ADVERTISEMENT
ADVERTISEMENT

The evolution of Inherit the Wind

The classic play has something to teach us about the intersection between science and religion at three crucial points in American history

Rosie Forrest
Inherit the Wind is a play that belongs to three decades. Its story was inspired by the Scopes "Monkey" Trial of 1920s, it was a hit on Broadway in 1950s, and it remains pertinent to the battle between evolution and intelligent design that found its way to a Pennsylvania courthouse only last year. In 1925, the notion of urban centers was still new, and such cities became hubs of industrial and scientific progress. The Twenties "roared" with engines and energy: television was invented, insulin was discovered, and penicillin would soon revolutionize the treatment of infections. But for people who lived in small towns, big cities represented big egos and big problems. Illegal drinking and loose morals were seen as two potential pitfalls of urban living, and served as fodder for religious movements.The Scopes Trial took place right in the crux of this divide: it pitted the lawyer, orator, and statesman...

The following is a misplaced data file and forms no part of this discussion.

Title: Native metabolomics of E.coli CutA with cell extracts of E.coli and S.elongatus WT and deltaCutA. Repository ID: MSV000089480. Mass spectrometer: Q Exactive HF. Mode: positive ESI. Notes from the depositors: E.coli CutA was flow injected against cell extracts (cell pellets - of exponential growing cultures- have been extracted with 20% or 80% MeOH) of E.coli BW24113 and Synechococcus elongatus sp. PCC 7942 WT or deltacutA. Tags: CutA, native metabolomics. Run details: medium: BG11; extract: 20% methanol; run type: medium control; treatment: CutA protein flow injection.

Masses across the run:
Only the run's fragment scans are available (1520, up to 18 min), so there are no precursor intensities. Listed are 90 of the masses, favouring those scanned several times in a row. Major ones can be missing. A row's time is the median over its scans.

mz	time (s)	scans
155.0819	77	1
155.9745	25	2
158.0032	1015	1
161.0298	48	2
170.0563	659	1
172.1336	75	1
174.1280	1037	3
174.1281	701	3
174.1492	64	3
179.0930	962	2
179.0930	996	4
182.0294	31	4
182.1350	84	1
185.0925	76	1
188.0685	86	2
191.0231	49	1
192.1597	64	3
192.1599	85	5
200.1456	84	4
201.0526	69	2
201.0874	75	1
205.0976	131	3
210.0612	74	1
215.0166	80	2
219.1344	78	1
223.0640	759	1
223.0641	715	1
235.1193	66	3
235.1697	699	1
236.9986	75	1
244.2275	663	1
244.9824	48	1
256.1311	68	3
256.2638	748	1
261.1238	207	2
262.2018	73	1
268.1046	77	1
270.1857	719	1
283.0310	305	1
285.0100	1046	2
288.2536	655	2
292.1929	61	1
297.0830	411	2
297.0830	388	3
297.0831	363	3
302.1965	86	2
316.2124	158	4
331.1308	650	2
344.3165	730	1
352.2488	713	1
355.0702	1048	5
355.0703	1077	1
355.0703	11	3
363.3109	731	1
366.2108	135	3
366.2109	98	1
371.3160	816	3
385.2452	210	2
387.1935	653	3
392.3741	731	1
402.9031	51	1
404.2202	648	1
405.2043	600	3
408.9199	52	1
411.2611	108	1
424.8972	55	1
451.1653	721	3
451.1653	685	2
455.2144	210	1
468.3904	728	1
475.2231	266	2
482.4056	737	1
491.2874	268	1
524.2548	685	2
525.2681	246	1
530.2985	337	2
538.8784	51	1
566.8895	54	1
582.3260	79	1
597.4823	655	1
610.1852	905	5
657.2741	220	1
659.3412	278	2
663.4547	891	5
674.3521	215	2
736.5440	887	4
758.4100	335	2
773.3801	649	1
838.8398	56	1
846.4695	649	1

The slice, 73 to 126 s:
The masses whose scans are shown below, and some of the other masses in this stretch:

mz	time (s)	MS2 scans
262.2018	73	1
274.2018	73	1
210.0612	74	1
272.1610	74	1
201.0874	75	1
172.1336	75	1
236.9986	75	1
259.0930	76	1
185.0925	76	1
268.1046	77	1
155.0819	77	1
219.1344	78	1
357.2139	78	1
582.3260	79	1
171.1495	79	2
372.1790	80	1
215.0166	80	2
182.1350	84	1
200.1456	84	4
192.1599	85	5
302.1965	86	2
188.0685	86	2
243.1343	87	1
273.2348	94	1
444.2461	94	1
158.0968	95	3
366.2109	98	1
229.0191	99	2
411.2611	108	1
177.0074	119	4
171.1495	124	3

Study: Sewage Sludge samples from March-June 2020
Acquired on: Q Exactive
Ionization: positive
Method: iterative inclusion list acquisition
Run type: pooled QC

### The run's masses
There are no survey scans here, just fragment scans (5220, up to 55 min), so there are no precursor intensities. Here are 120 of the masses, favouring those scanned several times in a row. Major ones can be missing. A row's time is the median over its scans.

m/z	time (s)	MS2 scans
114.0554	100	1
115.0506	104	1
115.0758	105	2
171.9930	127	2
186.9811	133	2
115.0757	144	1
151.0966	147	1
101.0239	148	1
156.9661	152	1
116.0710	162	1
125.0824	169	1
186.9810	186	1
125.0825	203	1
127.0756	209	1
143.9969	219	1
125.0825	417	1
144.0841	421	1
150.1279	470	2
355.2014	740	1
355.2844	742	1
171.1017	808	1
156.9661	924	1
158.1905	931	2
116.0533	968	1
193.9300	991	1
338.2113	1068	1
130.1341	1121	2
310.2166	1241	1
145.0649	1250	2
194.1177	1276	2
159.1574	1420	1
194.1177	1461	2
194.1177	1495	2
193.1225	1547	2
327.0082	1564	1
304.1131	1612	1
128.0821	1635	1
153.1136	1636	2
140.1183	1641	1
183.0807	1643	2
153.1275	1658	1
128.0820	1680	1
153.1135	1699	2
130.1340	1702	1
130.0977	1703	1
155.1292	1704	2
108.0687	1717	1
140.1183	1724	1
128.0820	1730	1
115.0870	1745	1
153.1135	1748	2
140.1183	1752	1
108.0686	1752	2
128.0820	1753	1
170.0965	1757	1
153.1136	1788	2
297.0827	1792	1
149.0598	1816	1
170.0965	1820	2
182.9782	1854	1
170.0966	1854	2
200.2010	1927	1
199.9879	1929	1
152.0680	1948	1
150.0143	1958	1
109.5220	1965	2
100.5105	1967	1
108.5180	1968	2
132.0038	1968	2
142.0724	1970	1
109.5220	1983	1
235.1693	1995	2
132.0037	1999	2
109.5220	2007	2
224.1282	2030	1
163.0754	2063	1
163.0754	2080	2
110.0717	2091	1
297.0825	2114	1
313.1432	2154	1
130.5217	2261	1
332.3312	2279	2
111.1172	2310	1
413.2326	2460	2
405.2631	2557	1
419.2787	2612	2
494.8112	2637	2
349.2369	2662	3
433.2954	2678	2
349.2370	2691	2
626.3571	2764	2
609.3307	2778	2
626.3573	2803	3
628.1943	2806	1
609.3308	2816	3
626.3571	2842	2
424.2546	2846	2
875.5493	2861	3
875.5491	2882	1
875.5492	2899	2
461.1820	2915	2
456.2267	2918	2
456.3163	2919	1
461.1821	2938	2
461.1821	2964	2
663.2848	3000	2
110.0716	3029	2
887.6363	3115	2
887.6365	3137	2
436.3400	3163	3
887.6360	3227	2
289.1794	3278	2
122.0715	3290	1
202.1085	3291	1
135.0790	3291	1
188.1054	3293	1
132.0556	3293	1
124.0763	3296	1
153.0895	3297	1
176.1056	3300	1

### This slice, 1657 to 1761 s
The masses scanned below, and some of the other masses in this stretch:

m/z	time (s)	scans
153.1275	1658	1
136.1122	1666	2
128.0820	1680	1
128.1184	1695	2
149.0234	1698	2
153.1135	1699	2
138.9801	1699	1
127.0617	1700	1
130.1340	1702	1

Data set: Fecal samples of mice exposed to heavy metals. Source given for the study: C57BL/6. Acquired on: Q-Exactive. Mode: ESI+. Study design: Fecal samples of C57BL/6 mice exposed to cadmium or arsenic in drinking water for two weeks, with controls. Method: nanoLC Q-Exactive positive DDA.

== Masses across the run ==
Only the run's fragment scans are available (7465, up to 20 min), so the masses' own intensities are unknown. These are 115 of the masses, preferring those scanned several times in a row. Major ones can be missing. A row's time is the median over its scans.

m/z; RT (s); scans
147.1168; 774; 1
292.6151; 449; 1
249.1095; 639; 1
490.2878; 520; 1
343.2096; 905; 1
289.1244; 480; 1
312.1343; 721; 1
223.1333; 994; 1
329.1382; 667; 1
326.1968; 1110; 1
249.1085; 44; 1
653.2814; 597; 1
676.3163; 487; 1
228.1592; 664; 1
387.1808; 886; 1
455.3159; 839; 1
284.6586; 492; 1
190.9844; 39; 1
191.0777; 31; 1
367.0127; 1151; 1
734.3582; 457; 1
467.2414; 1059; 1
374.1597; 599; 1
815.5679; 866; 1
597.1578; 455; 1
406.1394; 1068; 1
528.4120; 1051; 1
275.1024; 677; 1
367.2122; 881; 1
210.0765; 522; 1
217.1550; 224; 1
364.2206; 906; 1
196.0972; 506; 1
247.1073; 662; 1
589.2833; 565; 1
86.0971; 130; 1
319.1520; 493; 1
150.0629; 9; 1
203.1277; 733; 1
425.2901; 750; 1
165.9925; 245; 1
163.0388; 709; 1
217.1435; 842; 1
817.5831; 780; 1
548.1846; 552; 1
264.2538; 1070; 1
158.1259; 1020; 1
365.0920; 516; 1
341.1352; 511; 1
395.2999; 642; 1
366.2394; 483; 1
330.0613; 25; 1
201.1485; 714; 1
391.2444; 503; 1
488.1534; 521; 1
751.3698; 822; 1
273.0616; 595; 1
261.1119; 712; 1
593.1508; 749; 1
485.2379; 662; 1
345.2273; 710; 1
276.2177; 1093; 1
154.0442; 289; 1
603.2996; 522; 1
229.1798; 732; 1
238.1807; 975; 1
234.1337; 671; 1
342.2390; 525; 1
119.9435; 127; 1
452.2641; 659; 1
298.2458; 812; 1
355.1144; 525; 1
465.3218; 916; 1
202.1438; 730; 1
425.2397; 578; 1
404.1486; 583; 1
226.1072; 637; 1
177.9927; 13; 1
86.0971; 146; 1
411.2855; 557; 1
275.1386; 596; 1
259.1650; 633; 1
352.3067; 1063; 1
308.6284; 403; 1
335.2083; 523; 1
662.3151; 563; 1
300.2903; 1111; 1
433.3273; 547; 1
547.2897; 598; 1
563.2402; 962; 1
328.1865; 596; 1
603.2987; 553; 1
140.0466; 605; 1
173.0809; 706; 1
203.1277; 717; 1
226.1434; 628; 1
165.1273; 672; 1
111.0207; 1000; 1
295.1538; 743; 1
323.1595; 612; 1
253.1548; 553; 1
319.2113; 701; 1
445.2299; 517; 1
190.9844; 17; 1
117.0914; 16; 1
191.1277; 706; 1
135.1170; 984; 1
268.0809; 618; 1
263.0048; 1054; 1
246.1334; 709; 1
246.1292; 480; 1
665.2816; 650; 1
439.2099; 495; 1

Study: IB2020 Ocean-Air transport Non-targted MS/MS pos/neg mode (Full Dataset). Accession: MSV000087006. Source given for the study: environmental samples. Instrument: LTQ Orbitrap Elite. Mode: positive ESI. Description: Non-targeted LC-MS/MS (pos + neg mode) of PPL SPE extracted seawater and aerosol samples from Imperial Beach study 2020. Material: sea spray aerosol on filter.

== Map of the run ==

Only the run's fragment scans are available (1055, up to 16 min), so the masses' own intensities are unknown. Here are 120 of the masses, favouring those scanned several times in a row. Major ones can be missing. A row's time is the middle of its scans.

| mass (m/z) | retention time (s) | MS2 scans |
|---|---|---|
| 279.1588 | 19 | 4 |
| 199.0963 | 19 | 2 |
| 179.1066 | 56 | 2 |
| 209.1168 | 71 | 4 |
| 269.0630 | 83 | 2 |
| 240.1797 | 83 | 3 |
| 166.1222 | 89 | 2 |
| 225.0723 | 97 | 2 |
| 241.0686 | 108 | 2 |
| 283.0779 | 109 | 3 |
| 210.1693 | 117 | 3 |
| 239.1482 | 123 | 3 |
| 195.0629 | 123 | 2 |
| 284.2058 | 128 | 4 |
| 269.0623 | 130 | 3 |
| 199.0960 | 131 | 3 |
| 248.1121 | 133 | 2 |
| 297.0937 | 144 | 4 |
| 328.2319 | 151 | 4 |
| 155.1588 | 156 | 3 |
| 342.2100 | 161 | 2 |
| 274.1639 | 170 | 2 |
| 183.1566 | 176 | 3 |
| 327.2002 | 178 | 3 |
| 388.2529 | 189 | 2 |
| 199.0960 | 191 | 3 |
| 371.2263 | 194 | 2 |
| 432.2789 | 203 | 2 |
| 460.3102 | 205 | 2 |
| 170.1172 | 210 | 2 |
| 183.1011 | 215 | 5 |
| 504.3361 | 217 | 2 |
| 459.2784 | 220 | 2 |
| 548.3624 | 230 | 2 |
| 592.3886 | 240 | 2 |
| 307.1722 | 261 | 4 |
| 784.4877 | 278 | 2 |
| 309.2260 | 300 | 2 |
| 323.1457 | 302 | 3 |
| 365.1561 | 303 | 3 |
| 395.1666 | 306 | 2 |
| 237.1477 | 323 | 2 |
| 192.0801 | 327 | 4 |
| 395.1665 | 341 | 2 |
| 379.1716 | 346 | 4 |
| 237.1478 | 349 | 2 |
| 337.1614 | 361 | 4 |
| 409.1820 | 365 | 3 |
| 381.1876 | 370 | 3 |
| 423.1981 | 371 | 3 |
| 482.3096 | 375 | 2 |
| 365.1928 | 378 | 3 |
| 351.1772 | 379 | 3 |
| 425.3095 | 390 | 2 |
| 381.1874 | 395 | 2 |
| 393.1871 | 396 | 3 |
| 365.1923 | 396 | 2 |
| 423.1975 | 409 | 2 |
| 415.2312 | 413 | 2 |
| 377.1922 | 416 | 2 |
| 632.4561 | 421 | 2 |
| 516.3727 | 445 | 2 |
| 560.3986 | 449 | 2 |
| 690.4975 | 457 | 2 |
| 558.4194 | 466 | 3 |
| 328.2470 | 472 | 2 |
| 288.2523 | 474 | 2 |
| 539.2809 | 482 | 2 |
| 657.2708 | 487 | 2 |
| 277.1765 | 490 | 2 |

Interested in reading more?

Become a Member of

Receive full access to more than 35 years of archives, as well as TS Digest, digital editions of The Scientist, feature stories, and much more!
Already a member?
ADVERTISEMENT